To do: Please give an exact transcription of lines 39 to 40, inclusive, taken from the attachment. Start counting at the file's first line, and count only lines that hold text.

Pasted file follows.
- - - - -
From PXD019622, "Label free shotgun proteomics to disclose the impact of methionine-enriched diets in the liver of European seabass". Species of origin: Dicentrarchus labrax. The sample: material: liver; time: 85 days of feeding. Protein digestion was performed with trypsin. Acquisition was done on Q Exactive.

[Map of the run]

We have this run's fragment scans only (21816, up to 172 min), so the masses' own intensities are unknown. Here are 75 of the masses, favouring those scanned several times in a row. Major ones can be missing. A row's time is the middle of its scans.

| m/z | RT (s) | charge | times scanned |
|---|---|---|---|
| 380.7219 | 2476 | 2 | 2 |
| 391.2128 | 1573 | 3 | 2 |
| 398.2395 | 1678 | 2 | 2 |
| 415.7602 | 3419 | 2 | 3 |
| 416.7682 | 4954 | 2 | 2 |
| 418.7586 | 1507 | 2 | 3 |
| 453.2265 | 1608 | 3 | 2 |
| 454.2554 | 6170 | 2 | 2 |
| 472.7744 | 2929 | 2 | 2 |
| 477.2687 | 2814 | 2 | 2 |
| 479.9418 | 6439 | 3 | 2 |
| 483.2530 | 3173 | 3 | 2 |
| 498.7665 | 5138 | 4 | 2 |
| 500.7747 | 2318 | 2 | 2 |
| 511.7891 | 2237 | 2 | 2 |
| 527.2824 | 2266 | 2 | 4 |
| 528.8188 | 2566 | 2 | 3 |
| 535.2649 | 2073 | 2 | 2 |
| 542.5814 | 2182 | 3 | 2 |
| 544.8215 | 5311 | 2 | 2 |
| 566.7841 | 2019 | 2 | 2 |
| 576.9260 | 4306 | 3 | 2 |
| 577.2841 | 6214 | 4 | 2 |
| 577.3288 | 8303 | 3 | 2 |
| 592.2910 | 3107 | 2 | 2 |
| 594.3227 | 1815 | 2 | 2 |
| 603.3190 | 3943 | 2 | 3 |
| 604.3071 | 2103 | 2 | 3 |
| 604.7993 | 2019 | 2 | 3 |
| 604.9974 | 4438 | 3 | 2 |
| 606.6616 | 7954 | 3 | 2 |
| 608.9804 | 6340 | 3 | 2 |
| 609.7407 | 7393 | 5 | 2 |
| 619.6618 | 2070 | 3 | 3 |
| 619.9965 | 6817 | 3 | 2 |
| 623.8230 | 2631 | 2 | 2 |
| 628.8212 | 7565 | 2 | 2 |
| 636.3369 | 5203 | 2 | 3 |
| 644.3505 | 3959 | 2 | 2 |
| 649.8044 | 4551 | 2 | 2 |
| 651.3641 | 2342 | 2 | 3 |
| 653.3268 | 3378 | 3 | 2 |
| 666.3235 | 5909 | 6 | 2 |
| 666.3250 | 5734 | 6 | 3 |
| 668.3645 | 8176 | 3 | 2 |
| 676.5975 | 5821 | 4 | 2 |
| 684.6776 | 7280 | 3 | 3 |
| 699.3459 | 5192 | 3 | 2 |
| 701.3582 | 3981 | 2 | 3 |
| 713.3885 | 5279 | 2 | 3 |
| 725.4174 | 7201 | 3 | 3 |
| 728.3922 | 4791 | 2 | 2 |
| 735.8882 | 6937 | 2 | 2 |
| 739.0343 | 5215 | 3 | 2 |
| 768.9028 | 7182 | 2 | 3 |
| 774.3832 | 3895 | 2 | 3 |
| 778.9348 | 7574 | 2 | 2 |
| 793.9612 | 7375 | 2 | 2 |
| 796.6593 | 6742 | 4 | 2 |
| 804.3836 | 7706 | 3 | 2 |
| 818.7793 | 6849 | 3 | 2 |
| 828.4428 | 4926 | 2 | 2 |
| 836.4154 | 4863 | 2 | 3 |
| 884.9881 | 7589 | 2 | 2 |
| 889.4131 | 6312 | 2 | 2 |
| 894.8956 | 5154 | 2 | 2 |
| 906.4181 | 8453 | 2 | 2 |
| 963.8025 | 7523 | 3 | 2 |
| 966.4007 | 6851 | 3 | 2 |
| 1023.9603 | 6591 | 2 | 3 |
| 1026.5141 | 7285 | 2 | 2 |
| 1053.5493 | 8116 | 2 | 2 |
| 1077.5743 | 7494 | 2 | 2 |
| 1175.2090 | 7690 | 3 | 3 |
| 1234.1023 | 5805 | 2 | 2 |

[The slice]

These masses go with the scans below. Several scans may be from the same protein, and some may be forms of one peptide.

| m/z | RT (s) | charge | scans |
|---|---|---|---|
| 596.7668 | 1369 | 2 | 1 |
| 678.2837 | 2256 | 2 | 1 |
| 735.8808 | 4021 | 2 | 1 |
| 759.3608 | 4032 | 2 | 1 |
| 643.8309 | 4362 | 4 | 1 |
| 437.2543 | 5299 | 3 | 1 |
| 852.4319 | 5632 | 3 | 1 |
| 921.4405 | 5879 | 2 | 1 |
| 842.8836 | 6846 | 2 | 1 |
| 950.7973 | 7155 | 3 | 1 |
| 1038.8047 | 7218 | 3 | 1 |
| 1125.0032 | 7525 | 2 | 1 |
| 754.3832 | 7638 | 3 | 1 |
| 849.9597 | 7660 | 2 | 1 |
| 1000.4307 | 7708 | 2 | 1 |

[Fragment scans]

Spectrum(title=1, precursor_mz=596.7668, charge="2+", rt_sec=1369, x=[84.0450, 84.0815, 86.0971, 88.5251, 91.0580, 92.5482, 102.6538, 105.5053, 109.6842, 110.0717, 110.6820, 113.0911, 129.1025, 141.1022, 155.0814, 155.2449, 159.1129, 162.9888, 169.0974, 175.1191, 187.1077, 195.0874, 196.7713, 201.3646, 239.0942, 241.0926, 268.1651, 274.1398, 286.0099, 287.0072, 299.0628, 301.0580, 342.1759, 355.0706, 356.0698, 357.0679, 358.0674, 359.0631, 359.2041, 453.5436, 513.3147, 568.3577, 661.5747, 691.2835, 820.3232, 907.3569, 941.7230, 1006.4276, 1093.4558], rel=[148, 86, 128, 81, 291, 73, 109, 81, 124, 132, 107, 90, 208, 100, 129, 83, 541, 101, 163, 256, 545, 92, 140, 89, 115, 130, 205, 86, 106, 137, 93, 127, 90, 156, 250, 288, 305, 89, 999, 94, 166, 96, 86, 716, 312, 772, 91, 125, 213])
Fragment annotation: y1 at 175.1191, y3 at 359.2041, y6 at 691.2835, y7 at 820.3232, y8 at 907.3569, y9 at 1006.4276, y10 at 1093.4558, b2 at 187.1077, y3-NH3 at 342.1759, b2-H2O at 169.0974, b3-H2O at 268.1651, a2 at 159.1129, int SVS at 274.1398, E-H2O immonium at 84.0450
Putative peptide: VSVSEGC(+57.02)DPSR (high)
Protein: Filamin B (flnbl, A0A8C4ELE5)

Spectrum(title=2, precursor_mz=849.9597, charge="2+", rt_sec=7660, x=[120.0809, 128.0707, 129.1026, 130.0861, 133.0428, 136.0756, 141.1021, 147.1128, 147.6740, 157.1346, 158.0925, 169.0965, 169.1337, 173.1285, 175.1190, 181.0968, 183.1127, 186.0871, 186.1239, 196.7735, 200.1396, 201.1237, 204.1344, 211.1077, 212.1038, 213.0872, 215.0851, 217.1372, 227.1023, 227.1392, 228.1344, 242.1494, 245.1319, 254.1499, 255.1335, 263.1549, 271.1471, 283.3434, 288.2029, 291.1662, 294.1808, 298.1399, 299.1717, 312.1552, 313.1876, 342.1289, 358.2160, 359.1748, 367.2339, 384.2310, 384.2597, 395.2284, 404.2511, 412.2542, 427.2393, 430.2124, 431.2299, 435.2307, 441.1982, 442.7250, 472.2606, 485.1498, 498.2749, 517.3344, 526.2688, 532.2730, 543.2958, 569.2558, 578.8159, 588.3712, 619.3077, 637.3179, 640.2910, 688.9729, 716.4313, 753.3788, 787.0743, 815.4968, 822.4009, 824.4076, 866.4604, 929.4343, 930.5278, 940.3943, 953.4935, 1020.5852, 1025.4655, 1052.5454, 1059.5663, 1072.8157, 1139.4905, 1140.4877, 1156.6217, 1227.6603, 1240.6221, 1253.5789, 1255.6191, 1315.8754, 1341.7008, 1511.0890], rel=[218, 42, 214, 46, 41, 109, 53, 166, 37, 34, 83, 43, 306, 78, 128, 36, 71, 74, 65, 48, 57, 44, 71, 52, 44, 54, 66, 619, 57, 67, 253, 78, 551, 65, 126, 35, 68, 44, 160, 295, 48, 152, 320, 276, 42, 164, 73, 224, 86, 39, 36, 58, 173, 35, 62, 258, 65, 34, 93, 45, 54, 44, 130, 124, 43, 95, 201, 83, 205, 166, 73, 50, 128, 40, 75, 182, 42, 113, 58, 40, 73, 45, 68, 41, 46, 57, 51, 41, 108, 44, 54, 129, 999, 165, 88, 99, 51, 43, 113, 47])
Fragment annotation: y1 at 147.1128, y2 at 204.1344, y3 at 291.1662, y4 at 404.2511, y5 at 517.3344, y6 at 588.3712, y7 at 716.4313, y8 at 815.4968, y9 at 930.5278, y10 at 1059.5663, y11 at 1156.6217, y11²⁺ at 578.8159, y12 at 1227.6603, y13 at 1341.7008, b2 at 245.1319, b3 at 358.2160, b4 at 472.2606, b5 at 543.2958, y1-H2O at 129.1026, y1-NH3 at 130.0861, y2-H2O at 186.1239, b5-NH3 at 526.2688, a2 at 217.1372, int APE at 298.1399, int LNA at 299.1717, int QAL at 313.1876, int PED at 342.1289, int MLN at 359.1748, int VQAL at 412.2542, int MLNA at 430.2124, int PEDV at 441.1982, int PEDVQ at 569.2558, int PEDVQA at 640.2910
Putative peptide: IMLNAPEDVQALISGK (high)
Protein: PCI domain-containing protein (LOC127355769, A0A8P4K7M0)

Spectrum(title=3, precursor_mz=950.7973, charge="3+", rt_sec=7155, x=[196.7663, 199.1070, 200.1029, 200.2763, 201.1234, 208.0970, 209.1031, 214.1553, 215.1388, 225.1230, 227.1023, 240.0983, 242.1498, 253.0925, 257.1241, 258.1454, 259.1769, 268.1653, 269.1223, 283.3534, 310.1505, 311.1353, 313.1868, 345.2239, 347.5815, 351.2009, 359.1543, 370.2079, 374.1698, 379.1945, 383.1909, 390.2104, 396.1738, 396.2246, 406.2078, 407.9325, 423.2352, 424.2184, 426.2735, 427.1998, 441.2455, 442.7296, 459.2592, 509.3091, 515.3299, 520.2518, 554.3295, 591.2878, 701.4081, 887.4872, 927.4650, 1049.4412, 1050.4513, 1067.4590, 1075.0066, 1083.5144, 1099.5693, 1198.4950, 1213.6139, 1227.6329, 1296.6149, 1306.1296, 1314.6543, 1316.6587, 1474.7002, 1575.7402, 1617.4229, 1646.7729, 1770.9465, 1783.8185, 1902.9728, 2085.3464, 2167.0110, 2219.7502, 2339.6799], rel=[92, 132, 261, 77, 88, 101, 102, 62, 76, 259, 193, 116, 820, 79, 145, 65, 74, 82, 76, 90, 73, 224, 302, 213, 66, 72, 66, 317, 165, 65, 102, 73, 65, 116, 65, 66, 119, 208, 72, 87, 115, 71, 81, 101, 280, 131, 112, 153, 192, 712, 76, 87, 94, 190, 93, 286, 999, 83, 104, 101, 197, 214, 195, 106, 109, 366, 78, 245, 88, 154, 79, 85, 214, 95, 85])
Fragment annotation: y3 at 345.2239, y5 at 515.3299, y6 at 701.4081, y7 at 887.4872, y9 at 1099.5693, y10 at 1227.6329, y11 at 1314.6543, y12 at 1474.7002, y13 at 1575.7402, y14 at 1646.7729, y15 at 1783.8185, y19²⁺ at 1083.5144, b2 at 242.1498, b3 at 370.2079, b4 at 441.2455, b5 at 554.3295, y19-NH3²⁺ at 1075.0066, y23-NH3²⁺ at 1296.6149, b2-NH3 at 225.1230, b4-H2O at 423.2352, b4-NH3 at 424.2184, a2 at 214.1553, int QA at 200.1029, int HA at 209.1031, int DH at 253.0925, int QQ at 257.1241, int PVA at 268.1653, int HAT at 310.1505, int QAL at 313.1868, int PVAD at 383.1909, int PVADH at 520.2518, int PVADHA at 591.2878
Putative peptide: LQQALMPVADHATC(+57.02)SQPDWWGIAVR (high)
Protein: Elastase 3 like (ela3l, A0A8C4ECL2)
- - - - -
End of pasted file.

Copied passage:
| 619.6618 | 2070 | 3 | 3 |
| 619.9965 | 6817 | 3 | 2 |